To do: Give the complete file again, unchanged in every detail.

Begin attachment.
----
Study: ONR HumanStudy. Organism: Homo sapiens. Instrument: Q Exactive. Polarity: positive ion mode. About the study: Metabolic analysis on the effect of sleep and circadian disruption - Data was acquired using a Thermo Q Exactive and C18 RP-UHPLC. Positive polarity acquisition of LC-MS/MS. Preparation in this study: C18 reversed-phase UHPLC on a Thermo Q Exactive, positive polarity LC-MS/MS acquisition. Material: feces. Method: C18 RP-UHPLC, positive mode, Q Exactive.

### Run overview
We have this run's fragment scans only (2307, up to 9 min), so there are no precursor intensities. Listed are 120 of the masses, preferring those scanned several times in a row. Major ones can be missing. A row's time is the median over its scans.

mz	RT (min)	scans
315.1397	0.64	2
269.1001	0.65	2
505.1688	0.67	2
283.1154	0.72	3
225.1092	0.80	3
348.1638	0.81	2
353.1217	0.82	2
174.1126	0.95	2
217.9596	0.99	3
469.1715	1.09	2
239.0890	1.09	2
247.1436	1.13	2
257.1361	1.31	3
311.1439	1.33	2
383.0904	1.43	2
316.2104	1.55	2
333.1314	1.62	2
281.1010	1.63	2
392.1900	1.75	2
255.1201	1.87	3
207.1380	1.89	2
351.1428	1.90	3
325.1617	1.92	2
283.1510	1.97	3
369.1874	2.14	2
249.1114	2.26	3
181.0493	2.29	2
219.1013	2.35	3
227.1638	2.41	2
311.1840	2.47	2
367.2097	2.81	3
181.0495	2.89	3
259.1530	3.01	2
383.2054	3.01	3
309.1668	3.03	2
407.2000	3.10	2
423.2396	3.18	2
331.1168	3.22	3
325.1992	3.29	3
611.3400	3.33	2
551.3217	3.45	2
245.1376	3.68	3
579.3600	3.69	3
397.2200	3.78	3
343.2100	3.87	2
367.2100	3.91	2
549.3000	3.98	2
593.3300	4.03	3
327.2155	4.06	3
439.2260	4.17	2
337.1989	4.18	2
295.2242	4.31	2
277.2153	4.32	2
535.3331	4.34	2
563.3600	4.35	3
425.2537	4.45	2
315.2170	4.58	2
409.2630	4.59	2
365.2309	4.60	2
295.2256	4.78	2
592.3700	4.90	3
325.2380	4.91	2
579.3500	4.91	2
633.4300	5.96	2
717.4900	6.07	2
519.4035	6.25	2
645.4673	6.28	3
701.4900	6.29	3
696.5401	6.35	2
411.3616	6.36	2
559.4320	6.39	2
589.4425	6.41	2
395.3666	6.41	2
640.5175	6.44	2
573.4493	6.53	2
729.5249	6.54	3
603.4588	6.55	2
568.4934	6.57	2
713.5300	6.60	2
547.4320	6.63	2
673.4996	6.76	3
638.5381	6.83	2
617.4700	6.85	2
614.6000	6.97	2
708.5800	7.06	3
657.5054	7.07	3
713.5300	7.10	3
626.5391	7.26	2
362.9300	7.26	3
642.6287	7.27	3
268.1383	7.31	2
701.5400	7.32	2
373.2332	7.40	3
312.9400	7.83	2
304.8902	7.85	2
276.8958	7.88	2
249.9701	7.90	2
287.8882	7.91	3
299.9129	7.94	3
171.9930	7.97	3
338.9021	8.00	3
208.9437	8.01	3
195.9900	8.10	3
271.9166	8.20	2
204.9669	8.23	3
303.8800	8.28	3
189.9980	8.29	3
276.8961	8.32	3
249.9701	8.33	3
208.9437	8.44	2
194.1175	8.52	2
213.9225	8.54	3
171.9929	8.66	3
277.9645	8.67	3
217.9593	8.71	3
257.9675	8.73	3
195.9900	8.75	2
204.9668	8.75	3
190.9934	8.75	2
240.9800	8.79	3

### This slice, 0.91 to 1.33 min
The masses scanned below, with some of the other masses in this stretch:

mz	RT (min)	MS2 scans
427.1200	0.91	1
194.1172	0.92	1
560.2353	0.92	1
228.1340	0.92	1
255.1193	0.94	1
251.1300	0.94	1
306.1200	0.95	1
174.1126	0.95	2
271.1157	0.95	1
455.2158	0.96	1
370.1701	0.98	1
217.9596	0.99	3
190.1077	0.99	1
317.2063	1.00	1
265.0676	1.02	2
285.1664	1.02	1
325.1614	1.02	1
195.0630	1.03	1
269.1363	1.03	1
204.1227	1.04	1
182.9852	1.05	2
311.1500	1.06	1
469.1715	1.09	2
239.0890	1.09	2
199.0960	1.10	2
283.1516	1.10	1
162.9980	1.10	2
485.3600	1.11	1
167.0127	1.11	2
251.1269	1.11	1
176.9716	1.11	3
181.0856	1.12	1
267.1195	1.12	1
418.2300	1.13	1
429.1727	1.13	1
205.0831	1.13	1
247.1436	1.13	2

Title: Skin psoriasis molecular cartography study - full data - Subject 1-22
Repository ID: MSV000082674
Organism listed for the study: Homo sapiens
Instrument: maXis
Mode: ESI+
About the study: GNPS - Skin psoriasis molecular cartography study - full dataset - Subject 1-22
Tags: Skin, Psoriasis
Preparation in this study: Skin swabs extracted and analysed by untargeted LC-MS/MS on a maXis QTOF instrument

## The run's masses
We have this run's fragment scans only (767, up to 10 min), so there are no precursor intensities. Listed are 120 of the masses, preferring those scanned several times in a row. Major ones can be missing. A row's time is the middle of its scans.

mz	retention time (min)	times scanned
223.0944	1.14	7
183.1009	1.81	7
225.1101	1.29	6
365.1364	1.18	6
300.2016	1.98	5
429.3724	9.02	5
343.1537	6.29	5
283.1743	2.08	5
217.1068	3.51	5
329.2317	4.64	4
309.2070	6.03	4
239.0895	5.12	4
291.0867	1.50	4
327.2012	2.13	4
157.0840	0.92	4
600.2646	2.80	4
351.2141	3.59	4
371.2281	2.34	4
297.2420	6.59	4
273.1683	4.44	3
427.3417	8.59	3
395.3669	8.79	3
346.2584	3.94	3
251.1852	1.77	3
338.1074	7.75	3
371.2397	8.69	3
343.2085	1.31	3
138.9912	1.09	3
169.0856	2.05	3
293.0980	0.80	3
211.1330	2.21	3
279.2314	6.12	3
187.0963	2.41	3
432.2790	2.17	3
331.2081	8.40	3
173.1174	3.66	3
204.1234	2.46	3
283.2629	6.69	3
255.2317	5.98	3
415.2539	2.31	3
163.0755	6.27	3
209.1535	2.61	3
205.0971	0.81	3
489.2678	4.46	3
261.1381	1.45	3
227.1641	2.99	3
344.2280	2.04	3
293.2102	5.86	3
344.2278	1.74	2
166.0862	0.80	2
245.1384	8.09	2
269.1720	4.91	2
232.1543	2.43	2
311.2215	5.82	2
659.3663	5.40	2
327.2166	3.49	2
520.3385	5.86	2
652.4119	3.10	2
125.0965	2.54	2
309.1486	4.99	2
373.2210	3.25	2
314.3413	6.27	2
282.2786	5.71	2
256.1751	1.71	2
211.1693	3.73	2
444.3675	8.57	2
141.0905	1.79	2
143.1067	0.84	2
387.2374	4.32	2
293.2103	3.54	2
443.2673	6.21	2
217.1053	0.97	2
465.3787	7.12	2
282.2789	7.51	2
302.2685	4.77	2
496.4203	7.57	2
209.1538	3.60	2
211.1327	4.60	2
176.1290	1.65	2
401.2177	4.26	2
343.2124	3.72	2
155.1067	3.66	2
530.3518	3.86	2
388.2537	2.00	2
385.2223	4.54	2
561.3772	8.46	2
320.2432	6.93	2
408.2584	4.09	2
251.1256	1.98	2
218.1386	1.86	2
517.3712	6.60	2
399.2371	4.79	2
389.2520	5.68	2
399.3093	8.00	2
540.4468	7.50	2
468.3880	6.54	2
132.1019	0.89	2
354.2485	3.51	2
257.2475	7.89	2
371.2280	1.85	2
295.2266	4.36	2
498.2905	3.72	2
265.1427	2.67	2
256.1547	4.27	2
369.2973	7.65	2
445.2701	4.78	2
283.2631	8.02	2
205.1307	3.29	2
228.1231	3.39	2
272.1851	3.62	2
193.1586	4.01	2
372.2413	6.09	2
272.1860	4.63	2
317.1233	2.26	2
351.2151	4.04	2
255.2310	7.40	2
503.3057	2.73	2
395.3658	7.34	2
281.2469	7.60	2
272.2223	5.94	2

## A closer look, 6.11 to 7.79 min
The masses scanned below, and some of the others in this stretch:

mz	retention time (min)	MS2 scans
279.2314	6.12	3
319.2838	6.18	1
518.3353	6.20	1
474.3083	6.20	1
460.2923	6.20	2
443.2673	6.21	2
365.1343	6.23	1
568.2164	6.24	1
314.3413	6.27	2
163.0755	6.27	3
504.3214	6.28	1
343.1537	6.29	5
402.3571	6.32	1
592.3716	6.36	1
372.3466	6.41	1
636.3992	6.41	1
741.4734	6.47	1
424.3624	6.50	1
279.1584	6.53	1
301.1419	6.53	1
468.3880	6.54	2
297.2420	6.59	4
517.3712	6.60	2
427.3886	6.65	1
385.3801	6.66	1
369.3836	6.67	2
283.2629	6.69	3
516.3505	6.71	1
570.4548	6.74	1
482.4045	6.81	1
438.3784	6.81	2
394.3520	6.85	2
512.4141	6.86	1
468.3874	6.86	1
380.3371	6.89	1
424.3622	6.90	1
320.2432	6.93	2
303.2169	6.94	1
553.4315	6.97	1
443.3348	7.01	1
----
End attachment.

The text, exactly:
Study: ONR HumanStudy. Organism: Homo sapiens. Instrument: Q Exactive. Polarity: positive ion mode. About the study: Metabolic analysis on the effect of sleep and circadian disruption - Data was acquired using a Thermo Q Exactive and C18 RP-UHPLC. Positive polarity acquisition of LC-MS/MS. Preparation in this study: C18 reversed-phase UHPLC on a Thermo Q Exactive, positive polarity LC-MS/MS acquisition. Material: feces. Method: C18 RP-UHPLC, positive mode, Q Exactive.

### Run overview
We have this run's fragment scans only (2307, up to 9 min), so there are no precursor intensities. Listed are 120 of the masses, preferring those scanned several times in a row. Major ones can be missing. A row's time is the median over its scans.

mz	RT (min)	scans
315.1397	0.64	2
269.1001	0.65	2
505.1688	0.67	2
283.1154	0.72	3
225.1092	0.80	3
348.1638	0.81	2
353.1217	0.82	2
174.1126	0.95	2
217.9596	0.99	3
469.1715	1.09	2
239.0890	1.09	2
247.1436	1.13	2
257.1361	1.31	3
311.1439	1.33	2
383.0904	1.43	2
316.2104	1.55	2
333.1314	1.62	2
281.1010	1.63	2
392.1900	1.75	2
255.1201	1.87	3
207.1380	1.89	2
351.1428	1.90	3
325.1617	1.92	2
283.1510	1.97	3
369.1874	2.14	2
249.1114	2.26	3
181.0493	2.29	2
219.1013	2.35	3
227.1638	2.41	2
311.1840	2.47	2
367.2097	2.81	3
181.0495	2.89	3
259.1530	3.01	2
383.2054	3.01	3
309.1668	3.03	2
407.2000	3.10	2
423.2396	3.18	2
331.1168	3.22	3
325.1992	3.29	3
611.3400	3.33	2
551.3217	3.45	2
245.1376	3.68	3
579.3600	3.69	3
397.2200	3.78	3
343.2100	3.87	2
367.2100	3.91	2
549.3000	3.98	2
593.3300	4.03	3
327.2155	4.06	3
439.2260	4.17	2
337.1989	4.18	2
295.2242	4.31	2
277.2153	4.32	2
535.3331	4.34	2
563.3600	4.35	3
425.2537	4.45	2
315.2170	4.58	2
409.2630	4.59	2
365.2309	4.60	2
295.2256	4.78	2
592.3700	4.90	3
325.2380	4.91	2
579.3500	4.91	2
633.4300	5.96	2
717.4900	6.07	2
519.4035	6.25	2
645.4673	6.28	3
701.4900	6.29	3
696.5401	6.35	2
411.3616	6.36	2
559.4320	6.39	2
589.4425	6.41	2
395.3666	6.41	2
640.5175	6.44	2
573.4493	6.53	2
729.5249	6.54	3
603.4588	6.55	2
568.4934	6.57	2
713.5300	6.60	2
547.4320	6.63	2
673.4996	6.76	3
638.5381	6.83	2
617.4700	6.85	2
614.6000	6.97	2
708.5800	7.06	3
657.5054	7.07	3
713.5300	7.10	3
626.5391	7.26	2
362.9300	7.26	3
642.6287	7.27	3
268.1383	7.31	2
701.5400	7.32	2
373.2332	7.40	3
312.9400	7.83	2
304.8902	7.85	2
276.8958	7.88	2
249.9701	7.90	2
287.8882	7.91	3
299.9129	7.94	3
171.9930	7.97	3
338.9021	8.00	3
208.9437	8.01	3
195.9900	8.10	3
271.9166	8.20	2
204.9669	8.23	3
303.8800	8.28	3
189.9980	8.29	3
276.8961	8.32	3
249.9701	8.33	3
208.9437	8.44	2
194.1175	8.52	2
213.9225	8.54	3
171.9929	8.66	3
277.9645	8.67	3
217.9593	8.71	3
257.9675	8.73	3
195.9900	8.75	2
204.9668	8.75	3
190.9934	8.75	2
240.9800	8.79	3

### This slice, 0.91 to 1.33 min
The masses scanned below, with some of the other masses in this stretch:

mz	RT (min)	MS2 scans
427.1200	0.91	1
194.1172	0.92	1
560.2353	0.92	1
228.1340	0.92	1
255.1193	0.94	1
251.1300	0.94	1
306.1200	0.95	1
174.1126	0.95	2
271.1157	0.95	1
455.2158	0.96	1
370.1701	0.98	1
217.9596	0.99	3
190.1077	0.99	1
317.2063	1.00	1
265.0676	1.02	2
285.1664	1.02	1
325.1614	1.02	1
195.0630	1.03	1
269.1363	1.03	1
204.1227	1.04	1
182.9852	1.05	2
311.1500	1.06	1
469.1715	1.09	2
239.0890	1.09	2
199.0960	1.10	2
283.1516	1.10	1
162.9980	1.10	2
485.3600	1.11	1
167.0127	1.11	2
251.1269	1.11	1
176.9716	1.11	3
181.0856	1.12	1
267.1195	1.12	1
418.2300	1.13	1
429.1727	1.13	1
205.0831	1.13	1
247.1436	1.13	2

Title: Skin psoriasis molecular cartography study - full data - Subject 1-22
Repository ID: MSV000082674
Organism listed for the study: Homo sapiens
Instrument: maXis
Mode: ESI+
About the study: GNPS - Skin psoriasis molecular cartography study - full dataset - Subject 1-22
Tags: Skin, Psoriasis
Preparation in this study: Skin swabs extracted and analysed by untargeted LC-MS/MS on a maXis QTOF instrument

## The run's masses
We have this run's fragment scans only (767, up to 10 min), so there are no precursor intensities. Listed are 120 of the masses, preferring those scanned several times in a row. Major ones can be missing. A row's time is the middle of its scans.

mz	retention time (min)	times scanned
223.0944	1.14	7
183.1009	1.81	7
225.1101	1.29	6
365.1364	1.18	6
300.2016	1.98	5
429.3724	9.02	5
343.1537	6.29	5
283.1743	2.08	5
217.1068	3.51	5
329.2317	4.64	4
309.2070	6.03	4
239.0895	5.12	4
291.0867	1.50	4
327.2012	2.13	4
157.0840	0.92	4
600.2646	2.80	4
351.2141	3.59	4
371.2281	2.34	4
297.2420	6.59	4
273.1683	4.44	3
427.3417	8.59	3
395.3669	8.79	3
346.2584	3.94	3
251.1852	1.77	3
338.1074	7.75	3
371.2397	8.69	3
343.2085	1.31	3
138.9912	1.09	3
169.0856	2.05	3
293.0980	0.80	3
211.1330	2.21	3
279.2314	6.12	3
187.0963	2.41	3
432.2790	2.17	3
331.2081	8.40	3
173.1174	3.66	3
204.1234	2.46	3
283.2629	6.69	3
255.2317	5.98	3
415.2539	2.31	3
163.0755	6.27	3
209.1535	2.61	3
205.0971	0.81	3
489.2678	4.46	3
261.1381	1.45	3
227.1641	2.99	3
344.2280	2.04	3
293.2102	5.86	3
344.2278	1.74	2
166.0862	0.80	2
245.1384	8.09	2
269.1720	4.91	2
232.1543	2.43	2
311.2215	5.82	2
659.3663	5.40	2
327.2166	3.49	2
520.3385	5.86	2
652.4119	3.10	2
125.0965	2.54	2
309.1486	4.99	2
373.2210	3.25	2
314.3413	6.27	2
282.2786	5.71	2
256.1751	1.71	2
211.1693	3.73	2
444.3675	8.57	2
141.0905	1.79	2
143.1067	0.84	2
387.2374	4.32	2
293.2103	3.54	2
443.2673	6.21	2
217.1053	0.97	2
465.3787	7.12	2
282.2789	7.51	2
302.2685	4.77	2
496.4203	7.57	2
209.1538	3.60	2
211.1327	4.60	2
176.1290	1.65	2
401.2177	4.26	2
343.2124	3.72	2
155.1067	3.66	2
530.3518	3.86	2
388.2537	2.00	2
385.2223	4.54	2
561.3772	8.46	2
320.2432	6.93	2
408.2584	4.09	2
251.1256	1.98	2
218.1386	1.86	2
517.3712	6.60	2
399.2371	4.79	2
389.2520	5.68	2
399.3093	8.00	2
540.4468	7.50	2
468.3880	6.54	2
132.1019	0.89	2
354.2485	3.51	2
257.2475	7.89	2
371.2280	1.85	2
295.2266	4.36	2
498.2905	3.72	2
265.1427	2.67	2
256.1547	4.27	2
369.2973	7.65	2
445.2701	4.78	2
283.2631	8.02	2
205.1307	3.29	2
228.1231	3.39	2
272.1851	3.62	2
193.1586	4.01	2
372.2413	6.09	2
272.1860	4.63	2
317.1233	2.26	2
351.2151	4.04	2
255.2310	7.40	2
503.3057	2.73	2
395.3658	7.34	2
281.2469	7.60	2
272.2223	5.94	2

## A closer look, 6.11 to 7.79 min
The masses scanned below, and some of the others in this stretch:

mz	retention time (min)	MS2 scans
279.2314	6.12	3
319.2838	6.18	1
518.3353	6.20	1
474.3083	6.20	1
460.2923	6.20	2
443.2673	6.21	2
365.1343	6.23	1
568.2164	6.24	1
314.3413	6.27	2
163.0755	6.27	3
504.3214	6.28	1
343.1537	6.29	5
402.3571	6.32	1
592.3716	6.36	1
372.3466	6.41	1
636.3992	6.41	1
741.4734	6.47	1
424.3624	6.50	1
279.1584	6.53	1
301.1419	6.53	1
468.3880	6.54	2
297.2420	6.59	4
517.3712	6.60	2
427.3886	6.65	1
385.3801	6.66	1
369.3836	6.67	2
283.2629	6.69	3
516.3505	6.71	1
570.4548	6.74	1
482.4045	6.81	1
438.3784	6.81	2
394.3520	6.85	2
512.4141	6.86	1
468.3874	6.86	1
380.3371	6.89	1
424.3622	6.90	1
320.2432	6.93	2
303.2169	6.94	1
553.4315	6.97	1
443.3348	7.01	1